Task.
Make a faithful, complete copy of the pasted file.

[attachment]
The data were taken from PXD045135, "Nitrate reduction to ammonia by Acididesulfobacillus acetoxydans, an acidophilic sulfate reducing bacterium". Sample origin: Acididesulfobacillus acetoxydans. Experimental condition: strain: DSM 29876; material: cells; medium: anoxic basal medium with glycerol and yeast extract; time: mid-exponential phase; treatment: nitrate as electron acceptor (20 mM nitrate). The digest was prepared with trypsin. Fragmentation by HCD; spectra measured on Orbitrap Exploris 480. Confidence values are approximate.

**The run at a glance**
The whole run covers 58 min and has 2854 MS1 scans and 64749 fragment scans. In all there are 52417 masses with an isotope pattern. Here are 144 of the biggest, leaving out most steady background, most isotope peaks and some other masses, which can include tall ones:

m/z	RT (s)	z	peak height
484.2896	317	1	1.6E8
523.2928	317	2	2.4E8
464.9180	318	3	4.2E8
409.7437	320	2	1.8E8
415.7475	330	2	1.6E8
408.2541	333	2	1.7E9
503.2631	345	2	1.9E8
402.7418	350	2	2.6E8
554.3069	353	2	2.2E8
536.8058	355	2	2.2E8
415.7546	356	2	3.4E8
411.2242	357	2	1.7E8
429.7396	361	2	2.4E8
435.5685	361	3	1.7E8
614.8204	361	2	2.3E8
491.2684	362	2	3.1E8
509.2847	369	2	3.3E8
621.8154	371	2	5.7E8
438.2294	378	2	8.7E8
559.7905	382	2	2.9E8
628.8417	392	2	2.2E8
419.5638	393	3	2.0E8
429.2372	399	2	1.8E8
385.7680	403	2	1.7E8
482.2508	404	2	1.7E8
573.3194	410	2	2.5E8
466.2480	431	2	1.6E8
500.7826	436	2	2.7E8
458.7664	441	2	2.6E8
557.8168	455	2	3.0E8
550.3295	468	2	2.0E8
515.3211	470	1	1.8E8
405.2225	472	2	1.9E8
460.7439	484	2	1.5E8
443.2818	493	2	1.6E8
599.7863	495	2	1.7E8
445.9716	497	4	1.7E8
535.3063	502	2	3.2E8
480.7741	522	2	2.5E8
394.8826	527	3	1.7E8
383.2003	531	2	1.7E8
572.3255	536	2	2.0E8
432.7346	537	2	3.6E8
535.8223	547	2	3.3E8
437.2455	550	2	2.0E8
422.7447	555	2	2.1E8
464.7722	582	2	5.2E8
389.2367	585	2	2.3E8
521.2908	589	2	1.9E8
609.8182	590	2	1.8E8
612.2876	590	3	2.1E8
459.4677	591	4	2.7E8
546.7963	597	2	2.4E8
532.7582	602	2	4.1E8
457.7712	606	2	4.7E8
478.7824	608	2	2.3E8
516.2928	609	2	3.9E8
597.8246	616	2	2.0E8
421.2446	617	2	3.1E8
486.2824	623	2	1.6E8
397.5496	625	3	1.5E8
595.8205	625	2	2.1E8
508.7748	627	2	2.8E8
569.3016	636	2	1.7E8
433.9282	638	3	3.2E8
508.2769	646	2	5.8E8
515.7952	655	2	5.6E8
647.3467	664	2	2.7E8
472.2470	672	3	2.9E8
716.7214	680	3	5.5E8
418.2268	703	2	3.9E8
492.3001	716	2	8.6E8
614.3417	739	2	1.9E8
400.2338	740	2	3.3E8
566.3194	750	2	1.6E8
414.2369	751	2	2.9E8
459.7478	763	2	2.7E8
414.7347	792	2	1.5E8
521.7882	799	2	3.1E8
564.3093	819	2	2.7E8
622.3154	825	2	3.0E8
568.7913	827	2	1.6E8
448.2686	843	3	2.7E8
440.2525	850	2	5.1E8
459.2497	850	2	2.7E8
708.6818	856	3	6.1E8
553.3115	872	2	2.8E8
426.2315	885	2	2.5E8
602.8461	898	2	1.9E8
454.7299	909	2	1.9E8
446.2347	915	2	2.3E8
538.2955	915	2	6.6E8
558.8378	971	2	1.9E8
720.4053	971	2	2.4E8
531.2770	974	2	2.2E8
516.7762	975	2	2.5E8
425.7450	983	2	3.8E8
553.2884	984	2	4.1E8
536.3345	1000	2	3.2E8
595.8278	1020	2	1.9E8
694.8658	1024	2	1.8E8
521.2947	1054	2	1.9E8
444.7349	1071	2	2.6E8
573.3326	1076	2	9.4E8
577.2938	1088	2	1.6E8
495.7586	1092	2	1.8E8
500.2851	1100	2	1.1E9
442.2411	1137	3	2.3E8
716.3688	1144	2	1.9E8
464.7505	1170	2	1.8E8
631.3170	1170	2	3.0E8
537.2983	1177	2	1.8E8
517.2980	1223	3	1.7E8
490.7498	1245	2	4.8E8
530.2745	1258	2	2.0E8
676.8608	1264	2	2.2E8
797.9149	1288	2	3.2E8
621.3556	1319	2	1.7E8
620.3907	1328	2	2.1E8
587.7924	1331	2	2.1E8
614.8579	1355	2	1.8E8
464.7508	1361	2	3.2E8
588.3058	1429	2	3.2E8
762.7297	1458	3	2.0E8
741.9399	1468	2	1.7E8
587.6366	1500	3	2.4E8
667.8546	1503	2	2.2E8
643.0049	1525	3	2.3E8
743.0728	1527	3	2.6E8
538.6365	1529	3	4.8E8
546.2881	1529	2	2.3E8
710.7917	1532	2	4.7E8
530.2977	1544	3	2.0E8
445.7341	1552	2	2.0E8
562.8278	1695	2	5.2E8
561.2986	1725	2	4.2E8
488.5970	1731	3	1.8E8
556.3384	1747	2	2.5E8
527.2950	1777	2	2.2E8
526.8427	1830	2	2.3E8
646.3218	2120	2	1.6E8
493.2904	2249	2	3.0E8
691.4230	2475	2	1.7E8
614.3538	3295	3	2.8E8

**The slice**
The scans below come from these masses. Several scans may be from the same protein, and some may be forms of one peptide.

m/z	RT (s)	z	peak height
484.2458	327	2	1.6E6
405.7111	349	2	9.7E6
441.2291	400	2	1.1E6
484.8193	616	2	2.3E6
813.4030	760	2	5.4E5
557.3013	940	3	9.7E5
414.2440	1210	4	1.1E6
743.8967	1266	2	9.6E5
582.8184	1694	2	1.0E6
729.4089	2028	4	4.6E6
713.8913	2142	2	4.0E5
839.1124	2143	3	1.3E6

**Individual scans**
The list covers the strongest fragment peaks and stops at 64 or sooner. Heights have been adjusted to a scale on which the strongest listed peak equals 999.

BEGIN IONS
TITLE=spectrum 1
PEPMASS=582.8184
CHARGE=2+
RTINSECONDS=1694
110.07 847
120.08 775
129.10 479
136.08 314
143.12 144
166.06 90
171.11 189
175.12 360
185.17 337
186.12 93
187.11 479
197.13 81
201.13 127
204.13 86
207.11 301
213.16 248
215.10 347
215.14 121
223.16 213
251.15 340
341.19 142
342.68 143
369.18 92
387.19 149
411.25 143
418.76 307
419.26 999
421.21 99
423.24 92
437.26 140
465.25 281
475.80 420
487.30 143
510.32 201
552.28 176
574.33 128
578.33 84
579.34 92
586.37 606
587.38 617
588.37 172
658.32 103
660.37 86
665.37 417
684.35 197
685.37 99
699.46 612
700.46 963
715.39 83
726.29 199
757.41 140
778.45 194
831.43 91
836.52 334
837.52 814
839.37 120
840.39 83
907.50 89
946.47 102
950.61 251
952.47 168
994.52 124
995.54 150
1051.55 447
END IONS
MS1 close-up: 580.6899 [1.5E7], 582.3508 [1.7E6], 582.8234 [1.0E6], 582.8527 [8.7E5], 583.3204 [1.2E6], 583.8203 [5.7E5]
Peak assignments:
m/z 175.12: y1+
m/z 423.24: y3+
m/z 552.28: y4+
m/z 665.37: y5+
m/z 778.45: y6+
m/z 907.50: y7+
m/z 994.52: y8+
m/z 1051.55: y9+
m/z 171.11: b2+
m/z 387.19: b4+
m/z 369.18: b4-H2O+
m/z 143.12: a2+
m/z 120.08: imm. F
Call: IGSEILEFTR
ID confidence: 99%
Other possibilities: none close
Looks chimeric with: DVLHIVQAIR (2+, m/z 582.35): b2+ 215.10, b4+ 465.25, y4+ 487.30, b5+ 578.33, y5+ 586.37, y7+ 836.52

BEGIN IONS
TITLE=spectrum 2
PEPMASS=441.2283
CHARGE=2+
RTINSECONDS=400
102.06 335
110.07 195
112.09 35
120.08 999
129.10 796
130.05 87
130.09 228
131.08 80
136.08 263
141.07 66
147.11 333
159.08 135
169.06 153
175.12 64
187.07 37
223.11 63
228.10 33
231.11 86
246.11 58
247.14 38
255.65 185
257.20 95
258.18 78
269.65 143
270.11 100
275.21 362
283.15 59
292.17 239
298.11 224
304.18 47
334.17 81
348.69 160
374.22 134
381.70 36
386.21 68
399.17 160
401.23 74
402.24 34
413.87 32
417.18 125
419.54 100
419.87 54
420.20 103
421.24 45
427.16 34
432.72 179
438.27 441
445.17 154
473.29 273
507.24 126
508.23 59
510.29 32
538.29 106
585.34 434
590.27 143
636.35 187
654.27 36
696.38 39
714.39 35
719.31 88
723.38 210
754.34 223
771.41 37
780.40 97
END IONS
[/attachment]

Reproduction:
The data were taken from PXD045135, "Nitrate reduction to ammonia by Acididesulfobacillus acetoxydans, an acidophilic sulfate reducing bacterium". Sample origin: Acididesulfobacillus acetoxydans. Experimental condition: strain: DSM 29876; material: cells; medium: anoxic basal medium with glycerol and yeast extract; time: mid-exponential phase; treatment: nitrate as electron acceptor (20 mM nitrate). The digest was prepared with trypsin. Fragmentation by HCD; spectra measured on Orbitrap Exploris 480. Confidence values are approximate.

**The run at a glance**
The whole run covers 58 min and has 2854 MS1 scans and 64749 fragment scans. In all there are 52417 masses with an isotope pattern. Here are 144 of the biggest, leaving out most steady background, most isotope peaks and some other masses, which can include tall ones:

m/z	RT (s)	z	peak height
484.2896	317	1	1.6E8
523.2928	317	2	2.4E8
464.9180	318	3	4.2E8
409.7437	320	2	1.8E8
415.7475	330	2	1.6E8
408.2541	333	2	1.7E9
503.2631	345	2	1.9E8
402.7418	350	2	2.6E8
554.3069	353	2	2.2E8
536.8058	355	2	2.2E8
415.7546	356	2	3.4E8
411.2242	357	2	1.7E8
429.7396	361	2	2.4E8
435.5685	361	3	1.7E8
614.8204	361	2	2.3E8
491.2684	362	2	3.1E8
509.2847	369	2	3.3E8
621.8154	371	2	5.7E8
438.2294	378	2	8.7E8
559.7905	382	2	2.9E8
628.8417	392	2	2.2E8
419.5638	393	3	2.0E8
429.2372	399	2	1.8E8
385.7680	403	2	1.7E8
482.2508	404	2	1.7E8
573.3194	410	2	2.5E8
466.2480	431	2	1.6E8
500.7826	436	2	2.7E8
458.7664	441	2	2.6E8
557.8168	455	2	3.0E8
550.3295	468	2	2.0E8
515.3211	470	1	1.8E8
405.2225	472	2	1.9E8
460.7439	484	2	1.5E8
443.2818	493	2	1.6E8
599.7863	495	2	1.7E8
445.9716	497	4	1.7E8
535.3063	502	2	3.2E8
480.7741	522	2	2.5E8
394.8826	527	3	1.7E8
383.2003	531	2	1.7E8
572.3255	536	2	2.0E8
432.7346	537	2	3.6E8
535.8223	547	2	3.3E8
437.2455	550	2	2.0E8
422.7447	555	2	2.1E8
464.7722	582	2	5.2E8
389.2367	585	2	2.3E8
521.2908	589	2	1.9E8
609.8182	590	2	1.8E8
612.2876	590	3	2.1E8
459.4677	591	4	2.7E8
546.7963	597	2	2.4E8
532.7582	602	2	4.1E8
457.7712	606	2	4.7E8
478.7824	608	2	2.3E8
516.2928	609	2	3.9E8
597.8246	616	2	2.0E8
421.2446	617	2	3.1E8
486.2824	623	2	1.6E8
397.5496	625	3	1.5E8
595.8205	625	2	2.1E8
508.7748	627	2	2.8E8
569.3016	636	2	1.7E8
433.9282	638	3	3.2E8
508.2769	646	2	5.8E8
515.7952	655	2	5.6E8
647.3467	664	2	2.7E8
472.2470	672	3	2.9E8
716.7214	680	3	5.5E8
418.2268	703	2	3.9E8
492.3001	716	2	8.6E8
614.3417	739	2	1.9E8
400.2338	740	2	3.3E8
566.3194	750	2	1.6E8
414.2369	751	2	2.9E8
459.7478	763	2	2.7E8
414.7347	792	2	1.5E8
521.7882	799	2	3.1E8
564.3093	819	2	2.7E8
622.3154	825	2	3.0E8
568.7913	827	2	1.6E8
448.2686	843	3	2.7E8
440.2525	850	2	5.1E8
459.2497	850	2	2.7E8
708.6818	856	3	6.1E8
553.3115	872	2	2.8E8
426.2315	885	2	2.5E8
602.8461	898	2	1.9E8
454.7299	909	2	1.9E8
446.2347	915	2	2.3E8
538.2955	915	2	6.6E8
558.8378	971	2	1.9E8
720.4053	971	2	2.4E8
531.2770	974	2	2.2E8
516.7762	975	2	2.5E8
425.7450	983	2	3.8E8
553.2884	984	2	4.1E8
536.3345	1000	2	3.2E8
595.8278	1020	2	1.9E8
694.8658	1024	2	1.8E8
521.2947	1054	2	1.9E8
444.7349	1071	2	2.6E8
573.3326	1076	2	9.4E8
577.2938	1088	2	1.6E8
495.7586	1092	2	1.8E8
500.2851	1100	2	1.1E9
442.2411	1137	3	2.3E8
716.3688	1144	2	1.9E8
464.7505	1170	2	1.8E8
631.3170	1170	2	3.0E8
537.2983	1177	2	1.8E8
517.2980	1223	3	1.7E8
490.7498	1245	2	4.8E8
530.2745	1258	2	2.0E8
676.8608	1264	2	2.2E8
797.9149	1288	2	3.2E8
621.3556	1319	2	1.7E8
620.3907	1328	2	2.1E8
587.7924	1331	2	2.1E8
614.8579	1355	2	1.8E8
464.7508	1361	2	3.2E8
588.3058	1429	2	3.2E8
762.7297	1458	3	2.0E8
741.9399	1468	2	1.7E8
587.6366	1500	3	2.4E8
667.8546	1503	2	2.2E8
643.0049	1525	3	2.3E8
743.0728	1527	3	2.6E8
538.6365	1529	3	4.8E8
546.2881	1529	2	2.3E8
710.7917	1532	2	4.7E8
530.2977	1544	3	2.0E8
445.7341	1552	2	2.0E8
562.8278	1695	2	5.2E8
561.2986	1725	2	4.2E8
488.5970	1731	3	1.8E8
556.3384	1747	2	2.5E8
527.2950	1777	2	2.2E8
526.8427	1830	2	2.3E8
646.3218	2120	2	1.6E8
493.2904	2249	2	3.0E8
691.4230	2475	2	1.7E8
614.3538	3295	3	2.8E8

**The slice**
The scans below come from these masses. Several scans may be from the same protein, and some may be forms of one peptide.

m/z	RT (s)	z	peak height
484.2458	327	2	1.6E6
405.7111	349	2	9.7E6
441.2291	400	2	1.1E6
484.8193	616	2	2.3E6
813.4030	760	2	5.4E5
557.3013	940	3	9.7E5
414.2440	1210	4	1.1E6
743.8967	1266	2	9.6E5
582.8184	1694	2	1.0E6
729.4089	2028	4	4.6E6
713.8913	2142	2	4.0E5
839.1124	2143	3	1.3E6

**Individual scans**
The list covers the strongest fragment peaks and stops at 64 or sooner. Heights have been adjusted to a scale on which the strongest listed peak equals 999.

BEGIN IONS
TITLE=spectrum 1
PEPMASS=582.8184
CHARGE=2+
RTINSECONDS=1694
110.07 847
120.08 775
129.10 479
136.08 314
143.12 144
166.06 90
171.11 189
175.12 360
185.17 337
186.12 93
187.11 479
197.13 81
201.13 127
204.13 86
207.11 301
213.16 248
215.10 347
215.14 121
223.16 213
251.15 340
341.19 142
342.68 143
369.18 92
387.19 149
411.25 143
418.76 307
419.26 999
421.21 99
423.24 92
437.26 140
465.25 281
475.80 420
487.30 143
510.32 201
552.28 176
574.33 128
578.33 84
579.34 92
586.37 606
587.38 617
588.37 172
658.32 103
660.37 86
665.37 417
684.35 197
685.37 99
699.46 612
700.46 963
715.39 83
726.29 199
757.41 140
778.45 194
831.43 91
836.52 334
837.52 814
839.37 120
840.39 83
907.50 89
946.47 102
950.61 251
952.47 168
994.52 124
995.54 150
1051.55 447
END IONS
MS1 close-up: 580.6899 [1.5E7], 582.3508 [1.7E6], 582.8234 [1.0E6], 582.8527 [8.7E5], 583.3204 [1.2E6], 583.8203 [5.7E5]
Peak assignments:
m/z 175.12: y1+
m/z 423.24: y3+
m/z 552.28: y4+
m/z 665.37: y5+
m/z 778.45: y6+
m/z 907.50: y7+
m/z 994.52: y8+
m/z 1051.55: y9+
m/z 171.11: b2+
m/z 387.19: b4+
m/z 369.18: b4-H2O+
m/z 143.12: a2+
m/z 120.08: imm. F
Call: IGSEILEFTR
ID confidence: 99%
Other possibilities: none close
Looks chimeric with: DVLHIVQAIR (2+, m/z 582.35): b2+ 215.10, b4+ 465.25, y4+ 487.30, b5+ 578.33, y5+ 586.37, y7+ 836.52

BEGIN IONS
TITLE=spectrum 2
PEPMASS=441.2283
CHARGE=2+
RTINSECONDS=400
102.06 335
110.07 195
112.09 35
120.08 999
129.10 796
130.05 87
130.09 228
131.08 80
136.08 263
141.07 66
147.11 333
159.08 135
169.06 153
175.12 64
187.07 37
223.11 63
228.10 33
231.11 86
246.11 58
247.14 38
255.65 185
257.20 95
258.18 78
269.65 143
270.11 100
275.21 362
283.15 59
292.17 239
298.11 224
304.18 47
334.17 81
348.69 160
374.22 134
381.70 36
386.21 68
399.17 160
401.23 74
402.24 34
413.87 32
417.18 125
419.54 100
419.87 54
420.20 103
421.24 45
427.16 34
432.72 179
438.27 441
445.17 154
473.29 273
507.24 126
508.23 59
510.29 32
538.29 106
585.34 434
590.27 143
636.35 187
654.27 36
696.38 39
714.39 35
719.31 88
723.38 210
754.34 223
771.41 37
780.40 97
END IONS